7 Retail Brands That Will Inspire You to Up Your Content Game
In the world of content marketing, retailers are doing so much more than just advertising their products; they’re providing useful information, visibility, and helping brands build relationships with consumers.
Here are some of the most inspiring B2C retail content marketing campaigns that have managed to build brand loyalty by engaging new and old consumers with awesome branded content.
It’s safe to say that a lot of the people who trek through the wilderness in Patagonia gear care about the environment; with that in mind, the retailer released a campaign called “The Footprint Chronicles,” which tracks the company’s textile supply chain and how it affects the planet socially and environmentally.
Last year, the company also boldly released “Worn Wear,” a short film that focused on the love people have with the clothes and gear they’ve owned together. On Black Friday, they screened it inside their stores.
It inspired viewers to be conscious of their purchases and repurpose old clothes instead; alongside the screenings, Pantagonia had stations where experts patched up worn Pantagonia gear. It may sound like a counterintuitive message for a retailer, but it’s that kind of transparency and humility that consumers love.
Clothing company ASOS capitalized on the phenomenon of unboxing (uploading a video of yourself opening a brand-new product straight from the box) by creating their own unboxing video for Vine along with the tag #ASOSUnbox. The retailer encouraged ASOS fans to upload and tag their own videos to share, and it proved to be a hit. Consumers were stoked to share the excitement of seeing their coveted clothes for the first time. It also helped that ASOS promised to reward some participants with a shiny new product to unbox.
Dogs lovers unite: Bark & Co. has created an online branded publication for everything pooches, from adorable photos of puppies to inspiring stories of love and friendship between canine companions. It’s pretty much BuzzFeed for pet lovers, which proves to be awfully addictive. BarkPost has found a much wider audience than just fans of Bark & Co.’s many doggie products and services; about two million people now read BarkPost. One of their posts involving a marriage proposal and 16 pugs even went viral, and was featured on every major site from TODAY to BuzzFeed, and even got its own segment on Good Morning America.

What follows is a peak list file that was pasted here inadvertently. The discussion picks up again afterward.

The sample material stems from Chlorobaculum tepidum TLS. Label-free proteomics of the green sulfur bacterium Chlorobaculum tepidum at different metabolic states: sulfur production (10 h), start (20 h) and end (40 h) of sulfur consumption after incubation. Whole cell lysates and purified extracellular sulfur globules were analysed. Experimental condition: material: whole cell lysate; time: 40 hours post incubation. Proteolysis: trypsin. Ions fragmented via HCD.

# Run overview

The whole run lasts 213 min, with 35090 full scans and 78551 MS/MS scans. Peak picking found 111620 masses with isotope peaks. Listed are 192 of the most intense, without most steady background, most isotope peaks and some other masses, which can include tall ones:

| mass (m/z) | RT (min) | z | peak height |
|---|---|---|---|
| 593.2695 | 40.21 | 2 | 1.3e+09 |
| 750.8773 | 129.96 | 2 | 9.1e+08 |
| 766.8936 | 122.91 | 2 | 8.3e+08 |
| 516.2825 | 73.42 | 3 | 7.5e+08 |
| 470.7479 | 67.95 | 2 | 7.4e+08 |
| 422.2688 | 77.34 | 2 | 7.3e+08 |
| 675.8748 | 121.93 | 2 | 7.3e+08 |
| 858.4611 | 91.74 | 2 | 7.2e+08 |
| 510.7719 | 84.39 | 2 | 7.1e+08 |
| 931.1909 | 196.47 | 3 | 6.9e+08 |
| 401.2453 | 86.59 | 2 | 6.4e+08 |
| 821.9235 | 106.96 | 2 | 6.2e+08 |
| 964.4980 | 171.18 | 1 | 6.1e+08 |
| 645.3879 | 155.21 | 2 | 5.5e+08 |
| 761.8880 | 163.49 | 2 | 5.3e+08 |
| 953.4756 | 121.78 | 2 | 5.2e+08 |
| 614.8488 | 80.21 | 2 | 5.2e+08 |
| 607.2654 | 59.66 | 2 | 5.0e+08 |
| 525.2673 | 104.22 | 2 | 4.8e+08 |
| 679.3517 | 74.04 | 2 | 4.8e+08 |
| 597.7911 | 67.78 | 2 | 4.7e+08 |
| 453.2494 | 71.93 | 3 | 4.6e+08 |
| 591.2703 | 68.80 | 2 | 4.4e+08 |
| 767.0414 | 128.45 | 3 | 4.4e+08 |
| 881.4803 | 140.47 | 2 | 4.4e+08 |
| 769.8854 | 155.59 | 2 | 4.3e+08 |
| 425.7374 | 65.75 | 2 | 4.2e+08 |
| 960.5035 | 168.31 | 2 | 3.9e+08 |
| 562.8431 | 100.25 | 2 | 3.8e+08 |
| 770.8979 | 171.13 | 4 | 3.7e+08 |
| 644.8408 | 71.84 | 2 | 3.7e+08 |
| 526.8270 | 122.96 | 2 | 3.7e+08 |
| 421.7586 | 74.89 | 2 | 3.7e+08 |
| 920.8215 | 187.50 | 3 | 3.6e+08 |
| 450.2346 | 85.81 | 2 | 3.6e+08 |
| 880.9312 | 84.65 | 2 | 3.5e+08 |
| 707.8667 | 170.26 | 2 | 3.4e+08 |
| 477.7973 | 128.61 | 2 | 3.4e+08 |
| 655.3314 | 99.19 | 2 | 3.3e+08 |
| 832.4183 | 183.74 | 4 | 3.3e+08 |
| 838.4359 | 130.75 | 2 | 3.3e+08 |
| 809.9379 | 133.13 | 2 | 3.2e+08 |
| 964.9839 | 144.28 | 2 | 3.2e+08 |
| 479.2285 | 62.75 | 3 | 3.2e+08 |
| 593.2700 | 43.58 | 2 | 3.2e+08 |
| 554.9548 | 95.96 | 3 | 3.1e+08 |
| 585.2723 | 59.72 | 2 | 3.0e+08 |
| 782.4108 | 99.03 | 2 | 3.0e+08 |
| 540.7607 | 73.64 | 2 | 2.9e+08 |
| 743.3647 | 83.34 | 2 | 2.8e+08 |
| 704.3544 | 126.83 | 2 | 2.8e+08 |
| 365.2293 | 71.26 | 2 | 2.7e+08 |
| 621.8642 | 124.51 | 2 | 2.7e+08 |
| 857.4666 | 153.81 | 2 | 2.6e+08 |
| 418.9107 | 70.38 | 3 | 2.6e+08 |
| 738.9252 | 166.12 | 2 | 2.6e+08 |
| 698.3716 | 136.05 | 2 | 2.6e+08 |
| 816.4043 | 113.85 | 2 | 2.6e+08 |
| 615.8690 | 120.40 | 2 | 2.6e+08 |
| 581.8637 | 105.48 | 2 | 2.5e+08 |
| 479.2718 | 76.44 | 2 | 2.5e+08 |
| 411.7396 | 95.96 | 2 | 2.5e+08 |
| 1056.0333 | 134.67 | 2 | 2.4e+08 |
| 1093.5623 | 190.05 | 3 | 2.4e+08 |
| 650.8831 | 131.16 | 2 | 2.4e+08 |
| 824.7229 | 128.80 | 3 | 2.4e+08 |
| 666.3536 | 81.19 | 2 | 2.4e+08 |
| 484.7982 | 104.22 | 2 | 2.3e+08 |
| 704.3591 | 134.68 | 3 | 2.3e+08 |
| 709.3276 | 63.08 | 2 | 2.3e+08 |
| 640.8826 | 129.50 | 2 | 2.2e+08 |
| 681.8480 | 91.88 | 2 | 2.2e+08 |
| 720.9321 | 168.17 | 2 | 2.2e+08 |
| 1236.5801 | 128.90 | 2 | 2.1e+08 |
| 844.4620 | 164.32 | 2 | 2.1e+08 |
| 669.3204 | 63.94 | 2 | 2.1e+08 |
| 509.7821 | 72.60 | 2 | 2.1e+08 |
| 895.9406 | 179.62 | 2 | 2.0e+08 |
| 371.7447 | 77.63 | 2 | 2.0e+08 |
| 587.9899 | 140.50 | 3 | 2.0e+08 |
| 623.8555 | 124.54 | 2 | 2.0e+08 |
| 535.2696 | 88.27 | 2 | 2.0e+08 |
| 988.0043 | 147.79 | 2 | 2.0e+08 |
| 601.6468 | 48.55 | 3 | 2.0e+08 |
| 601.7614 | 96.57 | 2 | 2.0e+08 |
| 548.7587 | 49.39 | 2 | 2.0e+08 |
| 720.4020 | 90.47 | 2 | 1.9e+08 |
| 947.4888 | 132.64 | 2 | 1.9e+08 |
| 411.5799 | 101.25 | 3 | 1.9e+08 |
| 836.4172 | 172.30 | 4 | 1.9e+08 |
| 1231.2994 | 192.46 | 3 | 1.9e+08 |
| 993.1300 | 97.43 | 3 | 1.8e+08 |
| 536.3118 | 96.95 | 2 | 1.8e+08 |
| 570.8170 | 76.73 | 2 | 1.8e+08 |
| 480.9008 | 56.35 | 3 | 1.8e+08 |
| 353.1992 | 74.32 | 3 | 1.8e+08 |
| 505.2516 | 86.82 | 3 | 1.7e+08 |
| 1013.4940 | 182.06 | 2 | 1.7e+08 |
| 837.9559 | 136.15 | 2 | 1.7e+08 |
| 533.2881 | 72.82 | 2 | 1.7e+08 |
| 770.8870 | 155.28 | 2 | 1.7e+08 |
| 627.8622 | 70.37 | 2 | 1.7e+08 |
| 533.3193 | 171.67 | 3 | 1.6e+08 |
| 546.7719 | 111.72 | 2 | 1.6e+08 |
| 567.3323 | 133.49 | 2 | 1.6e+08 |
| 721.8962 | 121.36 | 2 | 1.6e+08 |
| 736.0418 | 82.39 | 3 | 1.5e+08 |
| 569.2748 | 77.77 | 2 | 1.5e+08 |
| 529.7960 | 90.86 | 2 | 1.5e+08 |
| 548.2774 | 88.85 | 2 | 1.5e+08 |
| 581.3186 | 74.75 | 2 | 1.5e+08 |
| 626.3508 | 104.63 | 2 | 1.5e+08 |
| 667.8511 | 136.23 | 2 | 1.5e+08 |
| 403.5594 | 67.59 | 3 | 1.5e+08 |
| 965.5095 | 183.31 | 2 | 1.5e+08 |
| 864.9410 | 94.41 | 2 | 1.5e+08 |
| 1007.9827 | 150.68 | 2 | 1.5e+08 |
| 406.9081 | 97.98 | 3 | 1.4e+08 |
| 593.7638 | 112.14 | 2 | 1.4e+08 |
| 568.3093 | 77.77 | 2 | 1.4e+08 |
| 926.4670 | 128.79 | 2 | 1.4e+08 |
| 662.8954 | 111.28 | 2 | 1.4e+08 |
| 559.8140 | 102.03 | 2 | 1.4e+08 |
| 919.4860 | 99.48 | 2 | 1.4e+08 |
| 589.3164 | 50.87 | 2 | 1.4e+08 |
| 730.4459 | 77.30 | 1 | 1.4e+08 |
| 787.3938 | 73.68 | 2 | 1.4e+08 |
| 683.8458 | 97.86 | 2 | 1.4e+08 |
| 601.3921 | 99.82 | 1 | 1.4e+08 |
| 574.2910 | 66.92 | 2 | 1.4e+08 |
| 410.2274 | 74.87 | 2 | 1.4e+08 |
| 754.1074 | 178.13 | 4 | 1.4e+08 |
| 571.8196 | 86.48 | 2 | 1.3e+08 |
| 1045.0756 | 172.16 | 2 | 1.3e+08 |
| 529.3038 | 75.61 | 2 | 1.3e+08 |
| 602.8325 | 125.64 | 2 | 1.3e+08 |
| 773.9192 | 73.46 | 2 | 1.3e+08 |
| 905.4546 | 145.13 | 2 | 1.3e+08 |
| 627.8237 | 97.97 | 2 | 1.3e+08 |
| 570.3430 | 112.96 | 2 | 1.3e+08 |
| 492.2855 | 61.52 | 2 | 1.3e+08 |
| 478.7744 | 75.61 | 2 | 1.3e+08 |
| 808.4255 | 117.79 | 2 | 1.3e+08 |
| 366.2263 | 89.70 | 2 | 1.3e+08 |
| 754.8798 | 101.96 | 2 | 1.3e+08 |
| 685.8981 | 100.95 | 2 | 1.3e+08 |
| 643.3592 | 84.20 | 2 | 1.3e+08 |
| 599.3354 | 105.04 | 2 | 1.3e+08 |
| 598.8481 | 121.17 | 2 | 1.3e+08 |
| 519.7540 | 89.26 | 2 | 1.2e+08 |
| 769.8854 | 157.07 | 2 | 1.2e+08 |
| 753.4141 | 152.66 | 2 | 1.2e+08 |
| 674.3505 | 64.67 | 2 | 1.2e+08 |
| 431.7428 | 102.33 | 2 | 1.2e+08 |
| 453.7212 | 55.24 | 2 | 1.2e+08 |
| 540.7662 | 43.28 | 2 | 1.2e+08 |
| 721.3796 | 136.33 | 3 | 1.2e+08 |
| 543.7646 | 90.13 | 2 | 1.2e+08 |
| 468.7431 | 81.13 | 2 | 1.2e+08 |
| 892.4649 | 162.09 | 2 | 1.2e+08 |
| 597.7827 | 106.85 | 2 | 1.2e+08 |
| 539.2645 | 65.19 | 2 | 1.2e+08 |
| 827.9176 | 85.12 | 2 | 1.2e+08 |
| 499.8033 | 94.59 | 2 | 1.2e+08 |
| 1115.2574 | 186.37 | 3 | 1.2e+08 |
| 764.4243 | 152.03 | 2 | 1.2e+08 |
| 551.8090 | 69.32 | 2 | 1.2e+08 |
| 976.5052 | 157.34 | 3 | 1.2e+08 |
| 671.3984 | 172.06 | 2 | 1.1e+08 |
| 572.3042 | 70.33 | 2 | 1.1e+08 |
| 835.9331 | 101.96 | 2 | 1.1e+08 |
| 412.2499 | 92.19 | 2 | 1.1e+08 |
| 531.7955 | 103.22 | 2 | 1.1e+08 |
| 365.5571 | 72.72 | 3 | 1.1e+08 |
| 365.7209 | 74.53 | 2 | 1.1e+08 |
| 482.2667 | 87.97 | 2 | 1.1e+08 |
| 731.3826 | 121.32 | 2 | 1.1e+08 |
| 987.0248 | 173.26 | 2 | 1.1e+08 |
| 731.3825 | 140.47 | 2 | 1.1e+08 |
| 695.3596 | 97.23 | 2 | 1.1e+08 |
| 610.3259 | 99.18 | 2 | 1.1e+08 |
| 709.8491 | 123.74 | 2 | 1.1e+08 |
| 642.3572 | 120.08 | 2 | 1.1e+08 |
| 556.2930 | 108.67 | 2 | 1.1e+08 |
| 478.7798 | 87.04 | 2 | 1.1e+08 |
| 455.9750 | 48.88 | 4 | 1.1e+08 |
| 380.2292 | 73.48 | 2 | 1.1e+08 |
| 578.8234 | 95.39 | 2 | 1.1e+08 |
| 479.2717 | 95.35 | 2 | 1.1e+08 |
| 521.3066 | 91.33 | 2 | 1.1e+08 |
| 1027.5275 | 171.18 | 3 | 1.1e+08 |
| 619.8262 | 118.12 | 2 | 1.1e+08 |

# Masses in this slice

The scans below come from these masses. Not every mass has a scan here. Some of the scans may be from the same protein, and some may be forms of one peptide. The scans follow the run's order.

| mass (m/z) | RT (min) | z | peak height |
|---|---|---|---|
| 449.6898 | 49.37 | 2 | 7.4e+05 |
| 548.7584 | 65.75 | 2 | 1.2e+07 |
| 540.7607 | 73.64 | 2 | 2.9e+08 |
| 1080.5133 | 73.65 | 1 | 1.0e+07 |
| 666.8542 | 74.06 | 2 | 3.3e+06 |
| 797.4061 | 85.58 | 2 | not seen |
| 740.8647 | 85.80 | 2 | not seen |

4. Frank & Oak
Luxury menswear retailer Frank & Oak not only has a seamless mobile app, but also their very own editorial hub, aptly titled The Hound. Digiday called them “the fashion brand with a publisher’s heart.” Featuring style tips, how-to fashion demos, and interviews with fabulous bloggers, Frank & Oak has capitalized on fashion-forward content; as Digiday notes, it’s a twist on the formula that turned GQ and Esquire into empires. They even put out a quarterly print magazine called The Edit. All of these efforts have helped fuel 80-plus percent growth year-over-year.
“We found that when it comes to men’s fashion, they care about looking good,” CEO Ethan Song told Digiday, “but they care more about the context: ‘What are those clothes used for?'”
Net-a-Porter’s brilliant blend of digital content and commerce has been the gold standard for retail content marketing for over a decade, but they took it up a notch this year.
Luxury fashion retailer Net-a-Porter’s glossy, star-studded print magazine, Porter, is on its way to becoming the new Vogue, with an initial international circulation of 400,000 readers. Supermodel Gisele Bundchen graced the cover of its debut issue, which featured stars Uma Thurman and Angela Ahrendts inside. Net-a-Porter is not just a retail company, but a media company, as their founder said earlier this year, and they are intent on being the best of the best. Indeed, their glamorous publication is an impressive feat, but it doesn’t come cheap, retailing at $9.99—four dollars more than Vogue.
6. John Deere
Featuring stories about everything from reindeer revivals to why bats matter, agriculturally-minded The Furrow is a branded magazine by John Deere, and has become something of a legend in its own right. First printed in 1895, the mag still reaches around 2 million readers globally, and even in the digital age, the photo-driven print edition remains most popular. In fact, its back issues are fiercely fought over on eBay. Hear that, Farmers’ Almanac?
Earlier this year, Kate Gardiner revealed the fascinating story behind the 119-year-old magazine.
Riffing on Robin Williams’ famous speech in Dead Poets Society, Apple launched its recent “Your Verse” campaign. The almighty question, “What will your verse be?” challenges consumers to make their voices heard and create powerful works with the help of Apple products.
In fact, Apple was so inspired by what their customers were producing with iPads that the company decided to feature several of these stories in short films that explore everything from a composer’s app for sharing his love of classical music to mountaineers’s trips up the highest peaks in the world. It’s a case study in how the best aspirational marketing is often inspirational storytelling.Image by Patagonia